† Criminal InJustice is a weekly series devoted to taking action against inequities in the U.S. criminal justice system. Nancy A. Heitzeg, Professor of Sociology and Race/Ethnicity, is the Editor of CI. Kay Whitlock, co-author of Queer (In)Justice, is contributing editor of CI. Criminal Injustice is published every Wednesday at 6 pm.
Feds Finally Take Action to End School to Prison Pipeline
by nancy a heitzeg
Last week, the Department of Education’s Office for Civil Rights and the Justice Department’s Civil Rights Division responded to more than a decade of data-driven critique of zero tolerance policies, the criminalization of education, and the creation of a school to prison pipeline. The Departments jointly issued extensive new guidelines urging schools to abandon zero tolerance policies, reduce a “policing” approach, and rely instead on restorative justice .
Persistent and consistent disparities in rate of suspensions and expulsions are the heart of the official critique. As the New York Times notes in “The Civil Rights of Children“:
“The guidance documents included striking data on racial inequities. For example, African-American students represent only 15 percent of public school students, but they make of 35 percent of students suspended once, 44 percent of those suspended more than once and 36 percent of those expelled. Statistical information does not in itself prove discrimination. But research has shown that black students do not engage in more serious or more frequent misbehavior than other students.
The treatment of disabled students should be a source of national shame: They represent 12 percent of students in the country, but they make up 25 percent of students receiving multiple out-of-school suspensions and 23 percent of students subjected to a school-related arrest.”
This is consistent with a growing national concern over the school to prison pipeline. The U.S. Department of Education and the Civil Rights Division of the U.S. Department of Justice committed in 2012 to addressing disparities in the school suspensions and expulsions as a civil rights matter, including filing suit against the State of Mississippi for operating a school to prison pipeline in Meridian. In December of 2012 the first ever Congressional hearings on the school to prison pipeline were held and featured expert testimony that detailed both the scope of the problem and solutions including calls for decreased funding incentives for police, increased funding for counseling, support staff and educational resources, mandatory nation-wide data collection on suspension, expulsion and arrests at school, and support for evidenced-based solutions to end the persistent racial disparities that shape the contours of the pipeline.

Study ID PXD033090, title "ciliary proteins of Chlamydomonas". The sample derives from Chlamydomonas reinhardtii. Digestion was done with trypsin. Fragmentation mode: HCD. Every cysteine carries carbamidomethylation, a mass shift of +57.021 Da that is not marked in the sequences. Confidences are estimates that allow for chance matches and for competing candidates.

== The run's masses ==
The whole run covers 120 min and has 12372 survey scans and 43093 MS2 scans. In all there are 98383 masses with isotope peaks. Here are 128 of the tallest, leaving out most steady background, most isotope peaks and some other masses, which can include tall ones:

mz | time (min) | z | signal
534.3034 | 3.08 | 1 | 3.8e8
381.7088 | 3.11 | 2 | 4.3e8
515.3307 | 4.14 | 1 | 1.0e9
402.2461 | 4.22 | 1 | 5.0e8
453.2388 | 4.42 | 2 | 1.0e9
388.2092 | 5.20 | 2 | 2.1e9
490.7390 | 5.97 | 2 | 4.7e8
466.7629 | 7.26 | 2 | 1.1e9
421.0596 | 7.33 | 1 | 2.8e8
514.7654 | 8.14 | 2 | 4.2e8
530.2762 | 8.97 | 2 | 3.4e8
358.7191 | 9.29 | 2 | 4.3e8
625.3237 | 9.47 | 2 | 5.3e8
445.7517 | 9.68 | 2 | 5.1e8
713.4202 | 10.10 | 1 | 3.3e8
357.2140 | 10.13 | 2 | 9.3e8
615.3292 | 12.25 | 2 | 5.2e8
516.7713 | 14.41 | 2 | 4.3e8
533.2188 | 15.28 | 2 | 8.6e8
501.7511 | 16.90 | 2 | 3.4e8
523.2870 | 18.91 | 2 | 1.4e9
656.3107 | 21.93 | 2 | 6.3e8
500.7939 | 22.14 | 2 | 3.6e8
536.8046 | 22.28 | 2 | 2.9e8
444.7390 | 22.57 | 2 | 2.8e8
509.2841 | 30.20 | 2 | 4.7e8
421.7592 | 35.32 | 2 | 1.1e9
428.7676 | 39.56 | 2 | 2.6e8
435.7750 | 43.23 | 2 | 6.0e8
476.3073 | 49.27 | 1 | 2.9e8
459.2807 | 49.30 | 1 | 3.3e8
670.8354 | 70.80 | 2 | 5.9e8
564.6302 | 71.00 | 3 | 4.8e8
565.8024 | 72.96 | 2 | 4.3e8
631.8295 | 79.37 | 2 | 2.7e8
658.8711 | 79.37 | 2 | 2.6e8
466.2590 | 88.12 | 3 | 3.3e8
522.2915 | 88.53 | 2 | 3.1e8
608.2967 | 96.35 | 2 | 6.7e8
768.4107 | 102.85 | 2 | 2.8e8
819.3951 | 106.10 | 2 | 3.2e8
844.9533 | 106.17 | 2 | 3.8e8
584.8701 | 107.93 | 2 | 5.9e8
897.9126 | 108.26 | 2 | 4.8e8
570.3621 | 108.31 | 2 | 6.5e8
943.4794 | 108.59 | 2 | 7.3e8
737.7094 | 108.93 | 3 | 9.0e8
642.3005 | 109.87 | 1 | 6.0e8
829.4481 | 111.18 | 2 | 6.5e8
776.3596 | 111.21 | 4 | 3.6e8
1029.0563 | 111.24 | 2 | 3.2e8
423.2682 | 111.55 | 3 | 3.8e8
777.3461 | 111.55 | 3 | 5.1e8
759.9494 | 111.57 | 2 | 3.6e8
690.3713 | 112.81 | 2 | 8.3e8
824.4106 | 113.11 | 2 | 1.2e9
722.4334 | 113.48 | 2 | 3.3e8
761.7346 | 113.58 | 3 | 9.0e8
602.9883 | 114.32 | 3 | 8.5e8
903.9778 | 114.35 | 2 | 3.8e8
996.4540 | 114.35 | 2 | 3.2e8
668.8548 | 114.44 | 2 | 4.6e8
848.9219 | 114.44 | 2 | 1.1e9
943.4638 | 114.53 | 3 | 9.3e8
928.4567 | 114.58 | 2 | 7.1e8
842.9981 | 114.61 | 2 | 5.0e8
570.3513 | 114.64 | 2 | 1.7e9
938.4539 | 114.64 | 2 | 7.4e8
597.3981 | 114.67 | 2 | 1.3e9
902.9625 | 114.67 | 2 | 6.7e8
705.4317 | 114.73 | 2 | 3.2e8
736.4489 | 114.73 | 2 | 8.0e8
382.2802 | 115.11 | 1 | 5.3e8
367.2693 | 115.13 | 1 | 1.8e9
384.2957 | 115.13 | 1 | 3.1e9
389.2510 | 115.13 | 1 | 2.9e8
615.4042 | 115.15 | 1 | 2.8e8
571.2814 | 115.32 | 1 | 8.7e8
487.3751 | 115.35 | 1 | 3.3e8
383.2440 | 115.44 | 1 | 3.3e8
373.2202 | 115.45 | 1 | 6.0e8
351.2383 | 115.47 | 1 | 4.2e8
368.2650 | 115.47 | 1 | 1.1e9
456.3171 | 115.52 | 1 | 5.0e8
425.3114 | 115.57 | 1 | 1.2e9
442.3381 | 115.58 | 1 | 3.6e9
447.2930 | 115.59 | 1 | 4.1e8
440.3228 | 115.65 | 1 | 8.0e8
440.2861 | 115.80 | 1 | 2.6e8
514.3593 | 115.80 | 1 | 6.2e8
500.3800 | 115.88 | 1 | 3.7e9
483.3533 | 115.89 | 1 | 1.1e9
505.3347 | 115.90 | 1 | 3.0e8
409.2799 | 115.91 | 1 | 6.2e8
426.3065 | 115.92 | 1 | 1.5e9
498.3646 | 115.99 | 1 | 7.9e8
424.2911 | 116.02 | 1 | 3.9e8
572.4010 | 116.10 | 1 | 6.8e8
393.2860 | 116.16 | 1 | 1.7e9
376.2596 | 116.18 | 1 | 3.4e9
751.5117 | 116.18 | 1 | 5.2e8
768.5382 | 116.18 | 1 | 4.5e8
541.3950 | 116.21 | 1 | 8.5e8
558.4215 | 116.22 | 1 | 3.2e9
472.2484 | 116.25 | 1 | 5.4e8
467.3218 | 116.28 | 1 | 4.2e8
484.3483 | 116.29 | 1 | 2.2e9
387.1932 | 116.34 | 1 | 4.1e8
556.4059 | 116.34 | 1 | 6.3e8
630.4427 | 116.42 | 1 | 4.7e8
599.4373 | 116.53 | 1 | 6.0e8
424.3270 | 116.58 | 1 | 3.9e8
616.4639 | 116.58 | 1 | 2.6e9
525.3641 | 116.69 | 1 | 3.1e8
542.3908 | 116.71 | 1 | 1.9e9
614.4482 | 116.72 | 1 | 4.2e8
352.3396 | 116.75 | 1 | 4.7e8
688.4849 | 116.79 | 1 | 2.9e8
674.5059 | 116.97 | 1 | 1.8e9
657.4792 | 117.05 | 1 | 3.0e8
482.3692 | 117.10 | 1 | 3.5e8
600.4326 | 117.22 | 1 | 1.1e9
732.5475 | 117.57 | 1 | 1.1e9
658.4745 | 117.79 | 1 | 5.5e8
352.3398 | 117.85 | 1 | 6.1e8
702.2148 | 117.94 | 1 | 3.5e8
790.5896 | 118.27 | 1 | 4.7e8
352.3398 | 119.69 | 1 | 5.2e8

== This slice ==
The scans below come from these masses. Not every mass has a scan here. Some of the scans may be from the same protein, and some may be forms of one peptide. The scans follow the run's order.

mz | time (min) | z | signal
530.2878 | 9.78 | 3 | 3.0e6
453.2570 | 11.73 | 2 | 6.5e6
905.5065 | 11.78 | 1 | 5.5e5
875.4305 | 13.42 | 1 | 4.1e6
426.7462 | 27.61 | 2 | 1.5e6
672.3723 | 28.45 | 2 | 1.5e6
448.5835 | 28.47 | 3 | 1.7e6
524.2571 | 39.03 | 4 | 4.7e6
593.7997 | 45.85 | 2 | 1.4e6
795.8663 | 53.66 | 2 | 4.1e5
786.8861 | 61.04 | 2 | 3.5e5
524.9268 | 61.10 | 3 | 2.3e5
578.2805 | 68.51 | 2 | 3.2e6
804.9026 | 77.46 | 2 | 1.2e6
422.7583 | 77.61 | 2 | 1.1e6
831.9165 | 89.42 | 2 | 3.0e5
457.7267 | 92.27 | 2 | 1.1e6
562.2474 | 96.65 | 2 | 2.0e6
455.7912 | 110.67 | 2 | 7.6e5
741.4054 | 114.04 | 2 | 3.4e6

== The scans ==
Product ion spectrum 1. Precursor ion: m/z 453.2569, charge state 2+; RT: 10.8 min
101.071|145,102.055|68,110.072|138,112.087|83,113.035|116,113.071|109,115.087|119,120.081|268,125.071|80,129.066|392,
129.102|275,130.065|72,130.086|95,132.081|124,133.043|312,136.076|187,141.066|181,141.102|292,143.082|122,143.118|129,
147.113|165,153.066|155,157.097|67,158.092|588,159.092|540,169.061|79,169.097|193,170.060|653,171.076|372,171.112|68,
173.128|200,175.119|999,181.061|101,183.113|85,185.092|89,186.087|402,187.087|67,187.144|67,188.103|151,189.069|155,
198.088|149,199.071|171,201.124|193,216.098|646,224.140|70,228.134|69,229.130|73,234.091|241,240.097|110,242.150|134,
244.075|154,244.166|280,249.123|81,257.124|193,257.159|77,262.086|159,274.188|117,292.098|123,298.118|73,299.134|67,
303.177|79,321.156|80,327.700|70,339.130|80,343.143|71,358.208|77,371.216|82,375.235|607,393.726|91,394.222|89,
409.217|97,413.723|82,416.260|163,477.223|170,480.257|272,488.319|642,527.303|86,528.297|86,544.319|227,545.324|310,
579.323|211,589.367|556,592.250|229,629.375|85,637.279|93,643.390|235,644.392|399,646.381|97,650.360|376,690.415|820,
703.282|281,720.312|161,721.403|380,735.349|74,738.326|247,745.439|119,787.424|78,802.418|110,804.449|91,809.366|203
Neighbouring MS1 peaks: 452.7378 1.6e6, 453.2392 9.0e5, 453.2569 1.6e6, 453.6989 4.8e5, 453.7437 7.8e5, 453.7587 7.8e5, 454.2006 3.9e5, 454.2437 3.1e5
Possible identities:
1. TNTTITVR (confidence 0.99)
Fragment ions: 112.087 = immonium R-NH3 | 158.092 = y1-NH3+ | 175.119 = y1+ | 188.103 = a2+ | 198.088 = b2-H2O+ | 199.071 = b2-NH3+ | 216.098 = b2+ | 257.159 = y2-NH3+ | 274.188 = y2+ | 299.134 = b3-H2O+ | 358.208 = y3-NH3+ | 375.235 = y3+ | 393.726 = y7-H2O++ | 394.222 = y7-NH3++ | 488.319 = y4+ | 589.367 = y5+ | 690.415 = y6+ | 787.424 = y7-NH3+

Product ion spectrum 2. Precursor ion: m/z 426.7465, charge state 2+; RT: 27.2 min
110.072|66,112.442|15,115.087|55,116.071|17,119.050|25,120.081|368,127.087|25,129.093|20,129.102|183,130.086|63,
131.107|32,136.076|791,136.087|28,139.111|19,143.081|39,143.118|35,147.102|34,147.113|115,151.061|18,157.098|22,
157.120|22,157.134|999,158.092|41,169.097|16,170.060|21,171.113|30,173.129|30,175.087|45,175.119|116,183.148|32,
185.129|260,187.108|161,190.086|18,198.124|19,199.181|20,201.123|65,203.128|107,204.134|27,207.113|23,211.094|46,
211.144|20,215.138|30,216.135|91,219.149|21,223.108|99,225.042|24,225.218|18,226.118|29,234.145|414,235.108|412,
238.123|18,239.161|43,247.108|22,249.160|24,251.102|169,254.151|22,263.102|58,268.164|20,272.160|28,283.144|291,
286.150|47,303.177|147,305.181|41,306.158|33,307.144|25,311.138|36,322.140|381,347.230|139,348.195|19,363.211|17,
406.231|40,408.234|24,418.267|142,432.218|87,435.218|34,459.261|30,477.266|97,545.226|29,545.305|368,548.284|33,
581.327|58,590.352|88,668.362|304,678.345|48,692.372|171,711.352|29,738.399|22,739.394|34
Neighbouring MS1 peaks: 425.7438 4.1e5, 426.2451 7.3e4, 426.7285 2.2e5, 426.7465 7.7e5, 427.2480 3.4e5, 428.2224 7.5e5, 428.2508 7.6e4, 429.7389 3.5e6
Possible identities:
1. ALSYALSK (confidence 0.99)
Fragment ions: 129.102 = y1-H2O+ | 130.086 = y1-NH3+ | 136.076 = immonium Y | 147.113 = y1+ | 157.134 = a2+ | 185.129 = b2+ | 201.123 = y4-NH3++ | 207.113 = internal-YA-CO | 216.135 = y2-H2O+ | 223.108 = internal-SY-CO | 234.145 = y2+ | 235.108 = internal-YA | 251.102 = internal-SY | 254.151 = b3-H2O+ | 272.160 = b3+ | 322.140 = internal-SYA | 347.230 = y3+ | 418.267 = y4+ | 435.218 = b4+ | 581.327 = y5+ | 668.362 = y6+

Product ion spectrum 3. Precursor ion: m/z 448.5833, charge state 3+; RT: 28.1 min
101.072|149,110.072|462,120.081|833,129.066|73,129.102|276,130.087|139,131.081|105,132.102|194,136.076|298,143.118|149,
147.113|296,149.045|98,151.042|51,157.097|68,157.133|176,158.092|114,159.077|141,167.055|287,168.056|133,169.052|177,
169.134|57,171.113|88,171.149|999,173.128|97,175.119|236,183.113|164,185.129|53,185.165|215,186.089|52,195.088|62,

The guidelines leave some questions – especially around the police presence at schools-but they are a much welcome step forward that reminds us too of the importance of federal framing and leadership. The complete set of resources is included below.
|Principle 1: Climate and Prevention: Schools that foster positive school climates can help to engage all students in learning by preventing problem behaviors and intervening effectively to support struggling and at-risk students.|
(1) Engage in deliberate efforts to create positive school climates.
(2) Prioritize the use of evidence-based prevention strategies, such as tiered supports, to promote positive student behavior.
(3) Promote social and emotional learning to complement academic skills and encourage positive behavior.
(4) Provide regular training and supports to all school personnel – including teachers, principals, support staff, and school-based law enforcement officers – on how to engage students and support positive behavior.
(5) Collaborate with local mental health, child welfare, law enforcement, and juvenile justice agencies and other stakeholders to align resources, prevention strategies, and intervention services.
(6) Ensure that any school-based law enforcement officers’ roles focus on improving school safety and reducing inappropriate referrals to law enforcement.
|Principle 2: Expectations and Consequences: Schools that have discipline policies or codes of conduct with clear, appropriate, and consistently applied expectations and consequences will help students improve behavior, increase engagement, and boost achievement.|
(1) Set high expectations for behavior and adopt an instructional approach to school discipline.
(2) Involve families, students, and school personnel in the development and implementation of discipline policies or codes of conduct, and communicate those policies regularly and clearly.
(3) Ensure that clear, developmentally appropriate, and proportional consequences apply for misbehavior.
(4) Create policies that include appropriate procedures for students with disabilities and due process for all students.
(5) Remove students from the classroom only as a last resort, ensure that any alternative settings provide students with academic instruction, and return students to their regular class as soon as possible
|Principle 3: Equity and Continuous Improvement: Schools that build staff capacity and continuously evaluate the school’s discipline policies and practices are more likely to ensure fairness and equity.|
(1) Train all school staff to apply school discipline policies and practices in a fair and equitable manner so as not to disproportionately impact students of color, students with disabilities, or at-risk students.(2) Use proactive, data-driven, and continuous efforts, including gathering feedback from families, students, teachers, and school personnel to prevent, identify, reduce, and eliminate discriminatory discipline and unintended consequences
School Climate and Discipline Guidance Package,